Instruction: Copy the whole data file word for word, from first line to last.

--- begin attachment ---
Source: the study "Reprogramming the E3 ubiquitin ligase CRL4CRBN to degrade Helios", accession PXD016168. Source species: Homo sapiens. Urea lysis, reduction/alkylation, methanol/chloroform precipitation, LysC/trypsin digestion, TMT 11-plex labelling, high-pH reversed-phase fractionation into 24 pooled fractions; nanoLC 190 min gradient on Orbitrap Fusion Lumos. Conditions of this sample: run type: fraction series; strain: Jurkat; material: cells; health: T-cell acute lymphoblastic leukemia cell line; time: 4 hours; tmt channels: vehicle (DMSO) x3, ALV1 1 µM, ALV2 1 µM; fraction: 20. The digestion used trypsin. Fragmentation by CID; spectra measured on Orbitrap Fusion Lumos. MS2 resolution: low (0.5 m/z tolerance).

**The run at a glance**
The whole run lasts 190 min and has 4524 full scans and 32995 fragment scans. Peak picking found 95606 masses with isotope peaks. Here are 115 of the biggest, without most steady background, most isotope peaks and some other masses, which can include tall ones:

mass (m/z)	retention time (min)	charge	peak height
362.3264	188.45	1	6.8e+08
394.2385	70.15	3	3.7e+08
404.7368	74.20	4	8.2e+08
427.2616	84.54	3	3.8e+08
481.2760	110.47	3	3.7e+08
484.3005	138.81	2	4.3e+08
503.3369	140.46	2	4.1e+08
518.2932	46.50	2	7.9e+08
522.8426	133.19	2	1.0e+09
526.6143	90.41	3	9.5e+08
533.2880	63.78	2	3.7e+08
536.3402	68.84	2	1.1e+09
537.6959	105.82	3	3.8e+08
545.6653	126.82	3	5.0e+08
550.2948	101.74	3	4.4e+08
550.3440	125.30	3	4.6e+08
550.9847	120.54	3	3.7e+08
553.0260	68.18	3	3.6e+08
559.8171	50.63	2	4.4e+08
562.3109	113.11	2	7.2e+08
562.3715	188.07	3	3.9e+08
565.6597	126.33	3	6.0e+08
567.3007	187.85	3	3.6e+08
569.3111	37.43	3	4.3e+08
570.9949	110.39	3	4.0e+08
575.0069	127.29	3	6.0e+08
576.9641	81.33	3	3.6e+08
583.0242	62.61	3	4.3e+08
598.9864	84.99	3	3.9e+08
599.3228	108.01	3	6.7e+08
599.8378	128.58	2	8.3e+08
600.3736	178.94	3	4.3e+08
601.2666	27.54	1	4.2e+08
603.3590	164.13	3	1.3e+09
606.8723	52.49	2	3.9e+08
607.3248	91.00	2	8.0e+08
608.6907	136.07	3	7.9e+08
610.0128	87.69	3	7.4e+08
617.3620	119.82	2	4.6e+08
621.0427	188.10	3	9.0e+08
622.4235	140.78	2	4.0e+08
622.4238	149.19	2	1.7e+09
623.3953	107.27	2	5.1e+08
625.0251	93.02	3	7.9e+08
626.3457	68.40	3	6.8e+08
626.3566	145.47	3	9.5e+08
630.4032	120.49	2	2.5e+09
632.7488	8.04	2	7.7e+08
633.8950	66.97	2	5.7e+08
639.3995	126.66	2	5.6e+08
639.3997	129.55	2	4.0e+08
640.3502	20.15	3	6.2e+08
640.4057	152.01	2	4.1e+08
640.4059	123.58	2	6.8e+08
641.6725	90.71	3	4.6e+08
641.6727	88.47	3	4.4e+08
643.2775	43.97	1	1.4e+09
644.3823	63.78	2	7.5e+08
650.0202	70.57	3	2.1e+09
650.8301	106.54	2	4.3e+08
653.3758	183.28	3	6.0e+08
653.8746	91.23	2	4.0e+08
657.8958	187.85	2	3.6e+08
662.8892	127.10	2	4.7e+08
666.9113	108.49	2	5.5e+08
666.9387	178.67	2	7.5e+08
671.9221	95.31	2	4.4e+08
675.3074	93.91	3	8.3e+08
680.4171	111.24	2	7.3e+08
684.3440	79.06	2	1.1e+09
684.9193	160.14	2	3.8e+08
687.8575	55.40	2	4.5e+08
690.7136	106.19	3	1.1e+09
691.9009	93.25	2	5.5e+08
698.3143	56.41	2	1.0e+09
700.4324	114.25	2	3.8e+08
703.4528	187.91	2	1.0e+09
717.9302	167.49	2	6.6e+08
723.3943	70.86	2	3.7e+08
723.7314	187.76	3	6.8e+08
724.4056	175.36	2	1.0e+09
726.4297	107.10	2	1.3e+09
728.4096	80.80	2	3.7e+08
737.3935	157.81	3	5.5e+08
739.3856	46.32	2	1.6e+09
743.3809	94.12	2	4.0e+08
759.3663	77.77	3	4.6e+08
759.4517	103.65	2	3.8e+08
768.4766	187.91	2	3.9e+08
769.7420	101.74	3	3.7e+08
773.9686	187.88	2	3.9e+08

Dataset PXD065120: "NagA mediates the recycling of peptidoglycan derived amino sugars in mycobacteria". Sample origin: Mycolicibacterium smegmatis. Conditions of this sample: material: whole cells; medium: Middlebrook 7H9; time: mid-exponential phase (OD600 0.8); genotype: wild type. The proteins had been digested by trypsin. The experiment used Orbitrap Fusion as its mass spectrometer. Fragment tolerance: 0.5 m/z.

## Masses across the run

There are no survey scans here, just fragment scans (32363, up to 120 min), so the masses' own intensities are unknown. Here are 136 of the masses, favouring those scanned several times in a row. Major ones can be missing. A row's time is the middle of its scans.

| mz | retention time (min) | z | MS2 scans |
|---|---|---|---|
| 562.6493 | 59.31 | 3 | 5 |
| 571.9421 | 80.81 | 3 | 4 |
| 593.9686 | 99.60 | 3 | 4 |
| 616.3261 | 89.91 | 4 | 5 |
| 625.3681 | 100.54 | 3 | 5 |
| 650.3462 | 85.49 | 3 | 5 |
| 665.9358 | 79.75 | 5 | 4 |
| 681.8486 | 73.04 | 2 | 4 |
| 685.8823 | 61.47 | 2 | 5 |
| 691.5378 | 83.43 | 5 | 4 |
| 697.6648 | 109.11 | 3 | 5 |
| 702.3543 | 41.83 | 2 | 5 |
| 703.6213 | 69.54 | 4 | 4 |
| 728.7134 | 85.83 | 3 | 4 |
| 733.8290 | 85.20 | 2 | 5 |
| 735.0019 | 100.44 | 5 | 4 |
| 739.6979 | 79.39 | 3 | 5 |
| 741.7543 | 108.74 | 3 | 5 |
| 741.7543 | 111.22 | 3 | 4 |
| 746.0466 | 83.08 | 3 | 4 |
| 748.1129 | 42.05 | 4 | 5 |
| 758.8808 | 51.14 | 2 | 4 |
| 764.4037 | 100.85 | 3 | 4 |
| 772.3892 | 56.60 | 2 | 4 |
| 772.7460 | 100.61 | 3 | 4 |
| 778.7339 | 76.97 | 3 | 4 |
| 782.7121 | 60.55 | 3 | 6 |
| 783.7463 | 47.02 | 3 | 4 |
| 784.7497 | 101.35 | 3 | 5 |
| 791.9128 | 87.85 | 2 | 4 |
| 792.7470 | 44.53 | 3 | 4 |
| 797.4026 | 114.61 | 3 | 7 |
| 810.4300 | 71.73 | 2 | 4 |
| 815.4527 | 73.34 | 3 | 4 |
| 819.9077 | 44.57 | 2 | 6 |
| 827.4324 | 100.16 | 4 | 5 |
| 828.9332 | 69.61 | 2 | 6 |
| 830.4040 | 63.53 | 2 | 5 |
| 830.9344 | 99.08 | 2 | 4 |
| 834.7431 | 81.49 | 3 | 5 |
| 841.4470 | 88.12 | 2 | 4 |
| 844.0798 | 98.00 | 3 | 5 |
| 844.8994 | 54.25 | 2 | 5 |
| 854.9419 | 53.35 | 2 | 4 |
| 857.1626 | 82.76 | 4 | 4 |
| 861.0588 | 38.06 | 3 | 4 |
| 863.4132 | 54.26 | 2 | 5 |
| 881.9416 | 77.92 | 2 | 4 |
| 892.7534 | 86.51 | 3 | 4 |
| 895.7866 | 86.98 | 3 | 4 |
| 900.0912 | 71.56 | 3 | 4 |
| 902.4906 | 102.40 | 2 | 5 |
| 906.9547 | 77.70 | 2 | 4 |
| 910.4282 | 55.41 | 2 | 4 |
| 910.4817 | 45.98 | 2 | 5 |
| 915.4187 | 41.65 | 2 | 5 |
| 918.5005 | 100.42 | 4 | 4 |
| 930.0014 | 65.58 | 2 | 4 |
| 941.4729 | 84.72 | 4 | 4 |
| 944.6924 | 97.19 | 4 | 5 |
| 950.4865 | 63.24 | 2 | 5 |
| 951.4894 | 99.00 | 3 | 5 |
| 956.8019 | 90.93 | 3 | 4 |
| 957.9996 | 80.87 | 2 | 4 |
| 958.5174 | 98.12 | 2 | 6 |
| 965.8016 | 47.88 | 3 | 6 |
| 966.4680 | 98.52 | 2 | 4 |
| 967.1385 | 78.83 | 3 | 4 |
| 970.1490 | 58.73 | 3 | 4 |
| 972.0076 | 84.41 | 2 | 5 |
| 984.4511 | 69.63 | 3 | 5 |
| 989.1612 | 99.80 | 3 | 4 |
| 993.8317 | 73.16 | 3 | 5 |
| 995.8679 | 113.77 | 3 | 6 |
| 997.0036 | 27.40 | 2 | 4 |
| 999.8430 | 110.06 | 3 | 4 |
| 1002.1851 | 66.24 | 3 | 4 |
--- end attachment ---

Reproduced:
Source: the study "Reprogramming the E3 ubiquitin ligase CRL4CRBN to degrade Helios", accession PXD016168. Source species: Homo sapiens. Urea lysis, reduction/alkylation, methanol/chloroform precipitation, LysC/trypsin digestion, TMT 11-plex labelling, high-pH reversed-phase fractionation into 24 pooled fractions; nanoLC 190 min gradient on Orbitrap Fusion Lumos. Conditions of this sample: run type: fraction series; strain: Jurkat; material: cells; health: T-cell acute lymphoblastic leukemia cell line; time: 4 hours; tmt channels: vehicle (DMSO) x3, ALV1 1 µM, ALV2 1 µM; fraction: 20. The digestion used trypsin. Fragmentation by CID; spectra measured on Orbitrap Fusion Lumos. MS2 resolution: low (0.5 m/z tolerance).

**The run at a glance**
The whole run lasts 190 min and has 4524 full scans and 32995 fragment scans. Peak picking found 95606 masses with isotope peaks. Here are 115 of the biggest, without most steady background, most isotope peaks and some other masses, which can include tall ones:

mass (m/z)	retention time (min)	charge	peak height
362.3264	188.45	1	6.8e+08
394.2385	70.15	3	3.7e+08
404.7368	74.20	4	8.2e+08
427.2616	84.54	3	3.8e+08
481.2760	110.47	3	3.7e+08
484.3005	138.81	2	4.3e+08
503.3369	140.46	2	4.1e+08
518.2932	46.50	2	7.9e+08
522.8426	133.19	2	1.0e+09
526.6143	90.41	3	9.5e+08
533.2880	63.78	2	3.7e+08
536.3402	68.84	2	1.1e+09
537.6959	105.82	3	3.8e+08
545.6653	126.82	3	5.0e+08
550.2948	101.74	3	4.4e+08
550.3440	125.30	3	4.6e+08
550.9847	120.54	3	3.7e+08
553.0260	68.18	3	3.6e+08
559.8171	50.63	2	4.4e+08
562.3109	113.11	2	7.2e+08
562.3715	188.07	3	3.9e+08
565.6597	126.33	3	6.0e+08
567.3007	187.85	3	3.6e+08
569.3111	37.43	3	4.3e+08
570.9949	110.39	3	4.0e+08
575.0069	127.29	3	6.0e+08
576.9641	81.33	3	3.6e+08
583.0242	62.61	3	4.3e+08
598.9864	84.99	3	3.9e+08
599.3228	108.01	3	6.7e+08
599.8378	128.58	2	8.3e+08
600.3736	178.94	3	4.3e+08
601.2666	27.54	1	4.2e+08
603.3590	164.13	3	1.3e+09
606.8723	52.49	2	3.9e+08
607.3248	91.00	2	8.0e+08
608.6907	136.07	3	7.9e+08
610.0128	87.69	3	7.4e+08
617.3620	119.82	2	4.6e+08
621.0427	188.10	3	9.0e+08
622.4235	140.78	2	4.0e+08
622.4238	149.19	2	1.7e+09
623.3953	107.27	2	5.1e+08
625.0251	93.02	3	7.9e+08
626.3457	68.40	3	6.8e+08
626.3566	145.47	3	9.5e+08
630.4032	120.49	2	2.5e+09
632.7488	8.04	2	7.7e+08
633.8950	66.97	2	5.7e+08
639.3995	126.66	2	5.6e+08
639.3997	129.55	2	4.0e+08
640.3502	20.15	3	6.2e+08
640.4057	152.01	2	4.1e+08
640.4059	123.58	2	6.8e+08
641.6725	90.71	3	4.6e+08
641.6727	88.47	3	4.4e+08
643.2775	43.97	1	1.4e+09
644.3823	63.78	2	7.5e+08
650.0202	70.57	3	2.1e+09
650.8301	106.54	2	4.3e+08
653.3758	183.28	3	6.0e+08
653.8746	91.23	2	4.0e+08
657.8958	187.85	2	3.6e+08
662.8892	127.10	2	4.7e+08
666.9113	108.49	2	5.5e+08
666.9387	178.67	2	7.5e+08
671.9221	95.31	2	4.4e+08
675.3074	93.91	3	8.3e+08
680.4171	111.24	2	7.3e+08
684.3440	79.06	2	1.1e+09
684.9193	160.14	2	3.8e+08
687.8575	55.40	2	4.5e+08
690.7136	106.19	3	1.1e+09
691.9009	93.25	2	5.5e+08
698.3143	56.41	2	1.0e+09
700.4324	114.25	2	3.8e+08
703.4528	187.91	2	1.0e+09
717.9302	167.49	2	6.6e+08
723.3943	70.86	2	3.7e+08
723.7314	187.76	3	6.8e+08
724.4056	175.36	2	1.0e+09
726.4297	107.10	2	1.3e+09
728.4096	80.80	2	3.7e+08
737.3935	157.81	3	5.5e+08
739.3856	46.32	2	1.6e+09
743.3809	94.12	2	4.0e+08
759.3663	77.77	3	4.6e+08
759.4517	103.65	2	3.8e+08
768.4766	187.91	2	3.9e+08
769.7420	101.74	3	3.7e+08
773.9686	187.88	2	3.9e+08

Dataset PXD065120: "NagA mediates the recycling of peptidoglycan derived amino sugars in mycobacteria". Sample origin: Mycolicibacterium smegmatis. Conditions of this sample: material: whole cells; medium: Middlebrook 7H9; time: mid-exponential phase (OD600 0.8); genotype: wild type. The proteins had been digested by trypsin. The experiment used Orbitrap Fusion as its mass spectrometer. Fragment tolerance: 0.5 m/z.

## Masses across the run

There are no survey scans here, just fragment scans (32363, up to 120 min), so the masses' own intensities are unknown. Here are 136 of the masses, favouring those scanned several times in a row. Major ones can be missing. A row's time is the middle of its scans.

| mz | retention time (min) | z | MS2 scans |
|---|---|---|---|
| 562.6493 | 59.31 | 3 | 5 |
| 571.9421 | 80.81 | 3 | 4 |
| 593.9686 | 99.60 | 3 | 4 |
| 616.3261 | 89.91 | 4 | 5 |
| 625.3681 | 100.54 | 3 | 5 |
| 650.3462 | 85.49 | 3 | 5 |
| 665.9358 | 79.75 | 5 | 4 |
| 681.8486 | 73.04 | 2 | 4 |
| 685.8823 | 61.47 | 2 | 5 |
| 691.5378 | 83.43 | 5 | 4 |
| 697.6648 | 109.11 | 3 | 5 |
| 702.3543 | 41.83 | 2 | 5 |
| 703.6213 | 69.54 | 4 | 4 |
| 728.7134 | 85.83 | 3 | 4 |
| 733.8290 | 85.20 | 2 | 5 |
| 735.0019 | 100.44 | 5 | 4 |
| 739.6979 | 79.39 | 3 | 5 |
| 741.7543 | 108.74 | 3 | 5 |
| 741.7543 | 111.22 | 3 | 4 |
| 746.0466 | 83.08 | 3 | 4 |
| 748.1129 | 42.05 | 4 | 5 |
| 758.8808 | 51.14 | 2 | 4 |
| 764.4037 | 100.85 | 3 | 4 |
| 772.3892 | 56.60 | 2 | 4 |
| 772.7460 | 100.61 | 3 | 4 |
| 778.7339 | 76.97 | 3 | 4 |
| 782.7121 | 60.55 | 3 | 6 |
| 783.7463 | 47.02 | 3 | 4 |
| 784.7497 | 101.35 | 3 | 5 |
| 791.9128 | 87.85 | 2 | 4 |
| 792.7470 | 44.53 | 3 | 4 |
| 797.4026 | 114.61 | 3 | 7 |
| 810.4300 | 71.73 | 2 | 4 |
| 815.4527 | 73.34 | 3 | 4 |
| 819.9077 | 44.57 | 2 | 6 |
| 827.4324 | 100.16 | 4 | 5 |
| 828.9332 | 69.61 | 2 | 6 |
| 830.4040 | 63.53 | 2 | 5 |
| 830.9344 | 99.08 | 2 | 4 |
| 834.7431 | 81.49 | 3 | 5 |
| 841.4470 | 88.12 | 2 | 4 |
| 844.0798 | 98.00 | 3 | 5 |
| 844.8994 | 54.25 | 2 | 5 |
| 854.9419 | 53.35 | 2 | 4 |
| 857.1626 | 82.76 | 4 | 4 |
| 861.0588 | 38.06 | 3 | 4 |
| 863.4132 | 54.26 | 2 | 5 |
| 881.9416 | 77.92 | 2 | 4 |
| 892.7534 | 86.51 | 3 | 4 |
| 895.7866 | 86.98 | 3 | 4 |
| 900.0912 | 71.56 | 3 | 4 |
| 902.4906 | 102.40 | 2 | 5 |
| 906.9547 | 77.70 | 2 | 4 |
| 910.4282 | 55.41 | 2 | 4 |
| 910.4817 | 45.98 | 2 | 5 |
| 915.4187 | 41.65 | 2 | 5 |
| 918.5005 | 100.42 | 4 | 4 |
| 930.0014 | 65.58 | 2 | 4 |
| 941.4729 | 84.72 | 4 | 4 |
| 944.6924 | 97.19 | 4 | 5 |
| 950.4865 | 63.24 | 2 | 5 |
| 951.4894 | 99.00 | 3 | 5 |
| 956.8019 | 90.93 | 3 | 4 |
| 957.9996 | 80.87 | 2 | 4 |
| 958.5174 | 98.12 | 2 | 6 |
| 965.8016 | 47.88 | 3 | 6 |
| 966.4680 | 98.52 | 2 | 4 |
| 967.1385 | 78.83 | 3 | 4 |
| 970.1490 | 58.73 | 3 | 4 |
| 972.0076 | 84.41 | 2 | 5 |
| 984.4511 | 69.63 | 3 | 5 |
| 989.1612 | 99.80 | 3 | 4 |
| 993.8317 | 73.16 | 3 | 5 |
| 995.8679 | 113.77 | 3 | 6 |
| 997.0036 | 27.40 | 2 | 4 |
| 999.8430 | 110.06 | 3 | 4 |
| 1002.1851 | 66.24 | 3 | 4 |